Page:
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Ever heard of Capital Hotels Plc? Well, they own Abuja Sheraton Hotels. Capital Hotels is in turn owned by Ikeja Hotels Plc, the owners of Sheraton Lagos. They are currently quoted on the Nigerian Stock Exchange and were one of the worst performers in the last one year, in a market where the bulls are running wild.

The company’s share price is around N3.15 and has remained at this price since August last year. No one seems interested in the stock, despite the fact that it has consistently posted profits and even paid dividends.

Capital Hotels, owners of Abuja Sheraton Hotels Plc released their 2017 Annual report revealing a profit after tax of N935.9 million compared to N1.27 billion the year before. Top line revenue, however, grew 5.6% to N5.6 billion compared to N5.3 billion the year before. Room Revenue stood at N3.1 billion or 55% of total revenues.

For Abuja Sheraton, Revenue has not always been the problem as it has now gone from earning N4.6 billion in revenues 5 years ago to N5.6 billion in 2017. If it had a problem it was managing overheads charged to cost of goods sold and services. For every N100 in revenue it gets from its customers, N70 is spent on the cost of servicing its customers. Another 73% of what is left is shared between other salaries, taxes and other costs. This is why only 16% of the company’s revenues are earned as profit.  Despite these low margins, Ikeja Hotels is sitting pretty on some solid cash.

The company has no debt and currently sits on a total cash balance of N3.4 billion. In 2016, it closed with a healthy cash balance of N3.9 billion and the year before N2.6 billion. In fact, it generated a cash from operations of N1.3 billion this year compared to N1.8 billion the year before. To put this into perspective its balance sheet size of N6.1 billion is made up of N3.4 billion in cash, about 55% of total assets in percentage terms.

When a company like Capital Hotels with only one asset sits on plenty cash, it is forced to do something with it. In 2016, the company decided it was going to embark on a refurb of its rooms and facilities. This follows a previous renovation of one of its floors to cater for Starwood Preferred Guest (SPG) members of Starwood Loyalty Rewards Schemes. This scheme cost the hotel N121 million this year and N118 million the year before.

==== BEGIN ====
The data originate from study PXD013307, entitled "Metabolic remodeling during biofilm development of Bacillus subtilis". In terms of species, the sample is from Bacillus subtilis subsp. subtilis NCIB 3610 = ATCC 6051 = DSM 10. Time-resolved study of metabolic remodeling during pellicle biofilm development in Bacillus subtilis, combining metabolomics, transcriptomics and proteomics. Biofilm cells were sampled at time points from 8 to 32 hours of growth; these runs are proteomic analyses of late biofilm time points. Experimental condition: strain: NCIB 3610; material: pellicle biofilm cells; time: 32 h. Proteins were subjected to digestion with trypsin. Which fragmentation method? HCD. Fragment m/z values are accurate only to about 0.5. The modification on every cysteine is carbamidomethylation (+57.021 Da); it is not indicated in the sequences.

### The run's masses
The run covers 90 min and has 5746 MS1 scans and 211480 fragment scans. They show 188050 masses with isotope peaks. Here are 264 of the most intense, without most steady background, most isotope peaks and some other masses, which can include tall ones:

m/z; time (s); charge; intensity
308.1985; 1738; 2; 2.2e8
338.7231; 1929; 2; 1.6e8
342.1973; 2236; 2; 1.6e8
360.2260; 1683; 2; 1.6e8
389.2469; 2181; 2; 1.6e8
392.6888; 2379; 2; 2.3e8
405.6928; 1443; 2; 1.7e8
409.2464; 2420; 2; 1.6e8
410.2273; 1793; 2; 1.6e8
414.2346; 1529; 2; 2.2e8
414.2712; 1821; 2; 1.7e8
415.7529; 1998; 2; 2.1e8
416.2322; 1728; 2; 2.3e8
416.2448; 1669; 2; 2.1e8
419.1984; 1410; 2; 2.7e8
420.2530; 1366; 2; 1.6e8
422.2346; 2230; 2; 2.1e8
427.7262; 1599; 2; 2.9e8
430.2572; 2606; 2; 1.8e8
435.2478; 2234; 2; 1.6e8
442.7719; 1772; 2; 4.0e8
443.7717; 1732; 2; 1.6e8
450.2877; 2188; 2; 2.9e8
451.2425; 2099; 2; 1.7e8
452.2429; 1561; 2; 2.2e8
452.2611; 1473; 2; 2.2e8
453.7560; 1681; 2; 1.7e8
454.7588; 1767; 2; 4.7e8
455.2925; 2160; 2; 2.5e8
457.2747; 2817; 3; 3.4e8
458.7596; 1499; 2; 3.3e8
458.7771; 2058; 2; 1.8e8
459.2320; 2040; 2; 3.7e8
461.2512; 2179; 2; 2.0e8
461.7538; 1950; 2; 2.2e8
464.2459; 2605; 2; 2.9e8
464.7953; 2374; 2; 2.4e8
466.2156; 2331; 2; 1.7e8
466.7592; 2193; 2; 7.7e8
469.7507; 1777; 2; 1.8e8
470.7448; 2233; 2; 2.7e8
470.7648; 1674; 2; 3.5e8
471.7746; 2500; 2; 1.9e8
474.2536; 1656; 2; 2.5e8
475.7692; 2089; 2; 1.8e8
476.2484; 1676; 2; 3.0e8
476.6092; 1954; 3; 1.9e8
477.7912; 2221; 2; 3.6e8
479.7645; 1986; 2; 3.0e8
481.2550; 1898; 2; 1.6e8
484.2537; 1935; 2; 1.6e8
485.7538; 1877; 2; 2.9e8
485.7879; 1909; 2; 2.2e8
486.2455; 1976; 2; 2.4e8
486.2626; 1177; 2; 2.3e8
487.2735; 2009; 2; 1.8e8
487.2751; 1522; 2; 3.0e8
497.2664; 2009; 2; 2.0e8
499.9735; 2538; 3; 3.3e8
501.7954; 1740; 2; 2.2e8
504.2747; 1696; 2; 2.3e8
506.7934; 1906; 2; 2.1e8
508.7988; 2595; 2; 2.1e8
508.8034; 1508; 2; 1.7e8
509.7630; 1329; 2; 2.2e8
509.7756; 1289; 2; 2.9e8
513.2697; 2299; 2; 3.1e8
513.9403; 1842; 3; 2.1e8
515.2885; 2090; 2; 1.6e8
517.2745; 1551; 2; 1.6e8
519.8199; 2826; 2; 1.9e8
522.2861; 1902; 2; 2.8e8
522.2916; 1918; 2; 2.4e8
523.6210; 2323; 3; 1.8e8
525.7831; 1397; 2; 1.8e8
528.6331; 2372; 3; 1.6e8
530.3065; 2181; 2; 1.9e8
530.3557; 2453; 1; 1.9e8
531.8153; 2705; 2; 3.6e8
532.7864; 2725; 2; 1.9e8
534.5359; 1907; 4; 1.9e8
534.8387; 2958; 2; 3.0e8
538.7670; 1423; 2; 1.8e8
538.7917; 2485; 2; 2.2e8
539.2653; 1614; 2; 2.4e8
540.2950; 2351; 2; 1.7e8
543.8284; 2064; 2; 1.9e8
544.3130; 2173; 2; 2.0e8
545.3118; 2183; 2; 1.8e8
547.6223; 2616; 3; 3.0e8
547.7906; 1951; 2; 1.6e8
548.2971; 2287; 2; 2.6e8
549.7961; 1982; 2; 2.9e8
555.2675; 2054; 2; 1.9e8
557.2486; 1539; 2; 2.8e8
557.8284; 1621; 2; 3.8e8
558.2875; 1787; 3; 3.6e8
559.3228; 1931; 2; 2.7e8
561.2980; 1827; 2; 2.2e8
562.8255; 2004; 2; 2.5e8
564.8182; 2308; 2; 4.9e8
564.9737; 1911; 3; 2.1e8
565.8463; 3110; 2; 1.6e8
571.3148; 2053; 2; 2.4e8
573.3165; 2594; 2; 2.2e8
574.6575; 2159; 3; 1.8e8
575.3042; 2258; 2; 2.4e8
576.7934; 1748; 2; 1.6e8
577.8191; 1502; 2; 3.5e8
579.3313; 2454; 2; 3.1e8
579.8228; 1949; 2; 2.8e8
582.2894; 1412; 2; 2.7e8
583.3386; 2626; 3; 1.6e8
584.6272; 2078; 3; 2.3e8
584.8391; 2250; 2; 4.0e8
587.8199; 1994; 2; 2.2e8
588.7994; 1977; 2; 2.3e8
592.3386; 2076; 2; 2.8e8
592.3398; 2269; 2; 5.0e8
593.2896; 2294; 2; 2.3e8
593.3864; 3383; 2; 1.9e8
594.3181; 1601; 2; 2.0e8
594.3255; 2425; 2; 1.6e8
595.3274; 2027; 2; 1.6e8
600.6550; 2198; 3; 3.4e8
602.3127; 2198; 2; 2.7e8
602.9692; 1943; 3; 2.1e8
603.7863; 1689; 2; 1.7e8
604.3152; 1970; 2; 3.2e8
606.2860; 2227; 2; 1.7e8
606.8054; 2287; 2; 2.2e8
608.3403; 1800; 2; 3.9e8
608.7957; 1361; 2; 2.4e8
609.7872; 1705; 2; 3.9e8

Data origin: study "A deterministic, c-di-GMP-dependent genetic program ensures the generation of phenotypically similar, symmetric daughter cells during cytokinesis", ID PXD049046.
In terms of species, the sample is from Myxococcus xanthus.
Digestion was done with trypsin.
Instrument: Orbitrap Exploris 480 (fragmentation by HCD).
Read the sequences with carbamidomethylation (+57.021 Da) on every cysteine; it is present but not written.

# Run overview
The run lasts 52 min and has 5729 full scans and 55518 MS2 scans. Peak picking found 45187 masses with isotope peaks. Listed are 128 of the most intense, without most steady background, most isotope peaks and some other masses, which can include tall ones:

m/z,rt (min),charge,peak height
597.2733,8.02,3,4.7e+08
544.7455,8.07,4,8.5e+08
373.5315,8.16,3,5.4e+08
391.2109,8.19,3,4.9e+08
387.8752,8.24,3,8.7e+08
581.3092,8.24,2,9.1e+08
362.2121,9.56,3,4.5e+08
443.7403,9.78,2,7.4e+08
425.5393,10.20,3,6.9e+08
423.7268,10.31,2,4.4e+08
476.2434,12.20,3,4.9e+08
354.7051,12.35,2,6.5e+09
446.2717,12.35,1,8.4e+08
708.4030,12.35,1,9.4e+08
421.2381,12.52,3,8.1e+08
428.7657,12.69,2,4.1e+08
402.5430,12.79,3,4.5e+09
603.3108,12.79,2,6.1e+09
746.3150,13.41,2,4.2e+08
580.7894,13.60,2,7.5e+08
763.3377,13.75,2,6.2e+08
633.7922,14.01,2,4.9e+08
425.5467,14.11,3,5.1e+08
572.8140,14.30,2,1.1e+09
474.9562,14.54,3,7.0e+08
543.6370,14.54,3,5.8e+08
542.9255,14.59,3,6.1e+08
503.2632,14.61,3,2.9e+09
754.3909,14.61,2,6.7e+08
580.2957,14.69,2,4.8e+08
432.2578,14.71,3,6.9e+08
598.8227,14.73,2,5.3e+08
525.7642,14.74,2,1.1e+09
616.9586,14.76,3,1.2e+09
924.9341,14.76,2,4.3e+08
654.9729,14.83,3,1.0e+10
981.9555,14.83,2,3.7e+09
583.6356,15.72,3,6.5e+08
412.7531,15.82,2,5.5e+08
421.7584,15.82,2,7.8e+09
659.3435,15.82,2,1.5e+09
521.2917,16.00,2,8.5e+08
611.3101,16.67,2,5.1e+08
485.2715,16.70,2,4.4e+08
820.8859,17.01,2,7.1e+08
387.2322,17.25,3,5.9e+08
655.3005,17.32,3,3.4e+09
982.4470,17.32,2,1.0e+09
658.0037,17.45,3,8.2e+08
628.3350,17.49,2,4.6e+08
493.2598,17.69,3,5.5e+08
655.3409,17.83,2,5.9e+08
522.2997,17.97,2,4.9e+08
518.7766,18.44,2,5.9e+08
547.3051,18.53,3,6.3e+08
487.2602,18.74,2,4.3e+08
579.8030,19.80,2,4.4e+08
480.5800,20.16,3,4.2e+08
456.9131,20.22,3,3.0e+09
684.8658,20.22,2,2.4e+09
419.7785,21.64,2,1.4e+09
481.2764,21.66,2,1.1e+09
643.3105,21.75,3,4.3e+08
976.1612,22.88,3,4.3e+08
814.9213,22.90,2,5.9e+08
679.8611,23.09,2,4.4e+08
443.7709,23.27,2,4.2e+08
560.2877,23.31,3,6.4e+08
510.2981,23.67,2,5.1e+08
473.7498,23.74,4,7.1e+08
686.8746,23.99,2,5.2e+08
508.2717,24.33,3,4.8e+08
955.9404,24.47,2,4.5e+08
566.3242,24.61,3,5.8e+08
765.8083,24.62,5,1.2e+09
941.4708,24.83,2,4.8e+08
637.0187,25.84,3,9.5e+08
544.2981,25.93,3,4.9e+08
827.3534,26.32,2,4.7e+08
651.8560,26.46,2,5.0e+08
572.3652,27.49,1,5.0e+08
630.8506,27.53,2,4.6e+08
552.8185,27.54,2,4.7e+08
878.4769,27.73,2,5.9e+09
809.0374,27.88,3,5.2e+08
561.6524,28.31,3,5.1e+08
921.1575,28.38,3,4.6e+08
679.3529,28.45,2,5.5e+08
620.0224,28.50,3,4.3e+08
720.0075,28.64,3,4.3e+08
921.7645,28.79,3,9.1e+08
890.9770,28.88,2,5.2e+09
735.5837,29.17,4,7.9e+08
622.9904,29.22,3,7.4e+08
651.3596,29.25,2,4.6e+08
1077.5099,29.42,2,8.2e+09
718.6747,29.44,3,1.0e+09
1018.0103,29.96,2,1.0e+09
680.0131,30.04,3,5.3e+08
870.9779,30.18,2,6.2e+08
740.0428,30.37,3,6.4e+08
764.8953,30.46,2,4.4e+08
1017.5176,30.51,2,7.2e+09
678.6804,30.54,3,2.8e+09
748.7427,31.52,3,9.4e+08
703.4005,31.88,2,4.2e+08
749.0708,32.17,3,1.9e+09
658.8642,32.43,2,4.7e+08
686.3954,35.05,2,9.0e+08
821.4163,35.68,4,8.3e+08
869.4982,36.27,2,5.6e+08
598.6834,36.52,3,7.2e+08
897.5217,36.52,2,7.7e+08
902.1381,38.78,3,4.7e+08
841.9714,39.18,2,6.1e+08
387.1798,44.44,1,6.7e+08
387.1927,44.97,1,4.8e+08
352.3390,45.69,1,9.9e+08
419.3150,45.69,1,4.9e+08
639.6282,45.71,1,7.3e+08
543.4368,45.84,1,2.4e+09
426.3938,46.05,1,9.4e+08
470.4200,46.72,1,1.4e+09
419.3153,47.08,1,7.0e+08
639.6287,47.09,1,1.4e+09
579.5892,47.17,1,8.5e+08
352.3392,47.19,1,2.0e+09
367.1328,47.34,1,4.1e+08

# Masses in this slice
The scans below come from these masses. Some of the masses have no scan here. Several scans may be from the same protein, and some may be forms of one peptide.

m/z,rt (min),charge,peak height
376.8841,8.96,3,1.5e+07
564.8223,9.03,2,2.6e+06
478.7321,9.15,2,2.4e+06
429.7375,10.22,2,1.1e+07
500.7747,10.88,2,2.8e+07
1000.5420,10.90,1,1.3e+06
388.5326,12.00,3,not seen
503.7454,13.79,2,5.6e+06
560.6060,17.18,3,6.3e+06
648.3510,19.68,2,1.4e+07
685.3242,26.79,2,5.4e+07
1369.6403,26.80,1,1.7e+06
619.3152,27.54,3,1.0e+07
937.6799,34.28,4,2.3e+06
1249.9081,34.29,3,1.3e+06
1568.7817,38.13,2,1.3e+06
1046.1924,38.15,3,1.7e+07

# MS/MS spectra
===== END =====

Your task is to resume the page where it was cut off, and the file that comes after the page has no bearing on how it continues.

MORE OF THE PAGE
So, in 2017, it decided to spend some of its cash channeling over N1.7 billion to the renovation of Tower 1 and Tower 3 as well as work on its Cabana building and furniture and fittings. The company believes these renovations will help it attract more customers under the Starwood franchise while also improving some of the negative ratings it currently has on major review websites.

The recent resurgence in the economy also provides additional incentives for hotels who expect increased foreign visits into the country. Abuja being the center of power is also expected to bounce back as a beehive of government business just as politicians sharpen their wallets ahead of the 2019 elections taking place in May of that year. There is the risk that investments like these could also leave room for money to move along related party lines as contracts are hammered out and executed. This is Nigeria so we can learn to live with that.

Despite spending this much, the company still has over N3.4 billion going into 2018. So what does it do with this cash? Build a new hotel or return some to shareholders? The latter it is doing even though a 5kobo dividend this year amounts to a paltry N76.6 million. If this company was looking to increase shareholder returns then perhaps it could be looking at returning more cash as dividends or thinking of buying a choice hotel in Abuja or any major city in the country. A refurb is welcomed but please spend more. That N5 billion plus in your retained earnings is for who?

Bottom Line

As strategic as this investment may seem, history suggests it is plausible that only the operators, majority owners and management of the hotel may benefit. For minority shareholders, the stock is as dead stone. It has no impetus to rise except it gets more ambitious by opening up itself to new investors that know how to create value.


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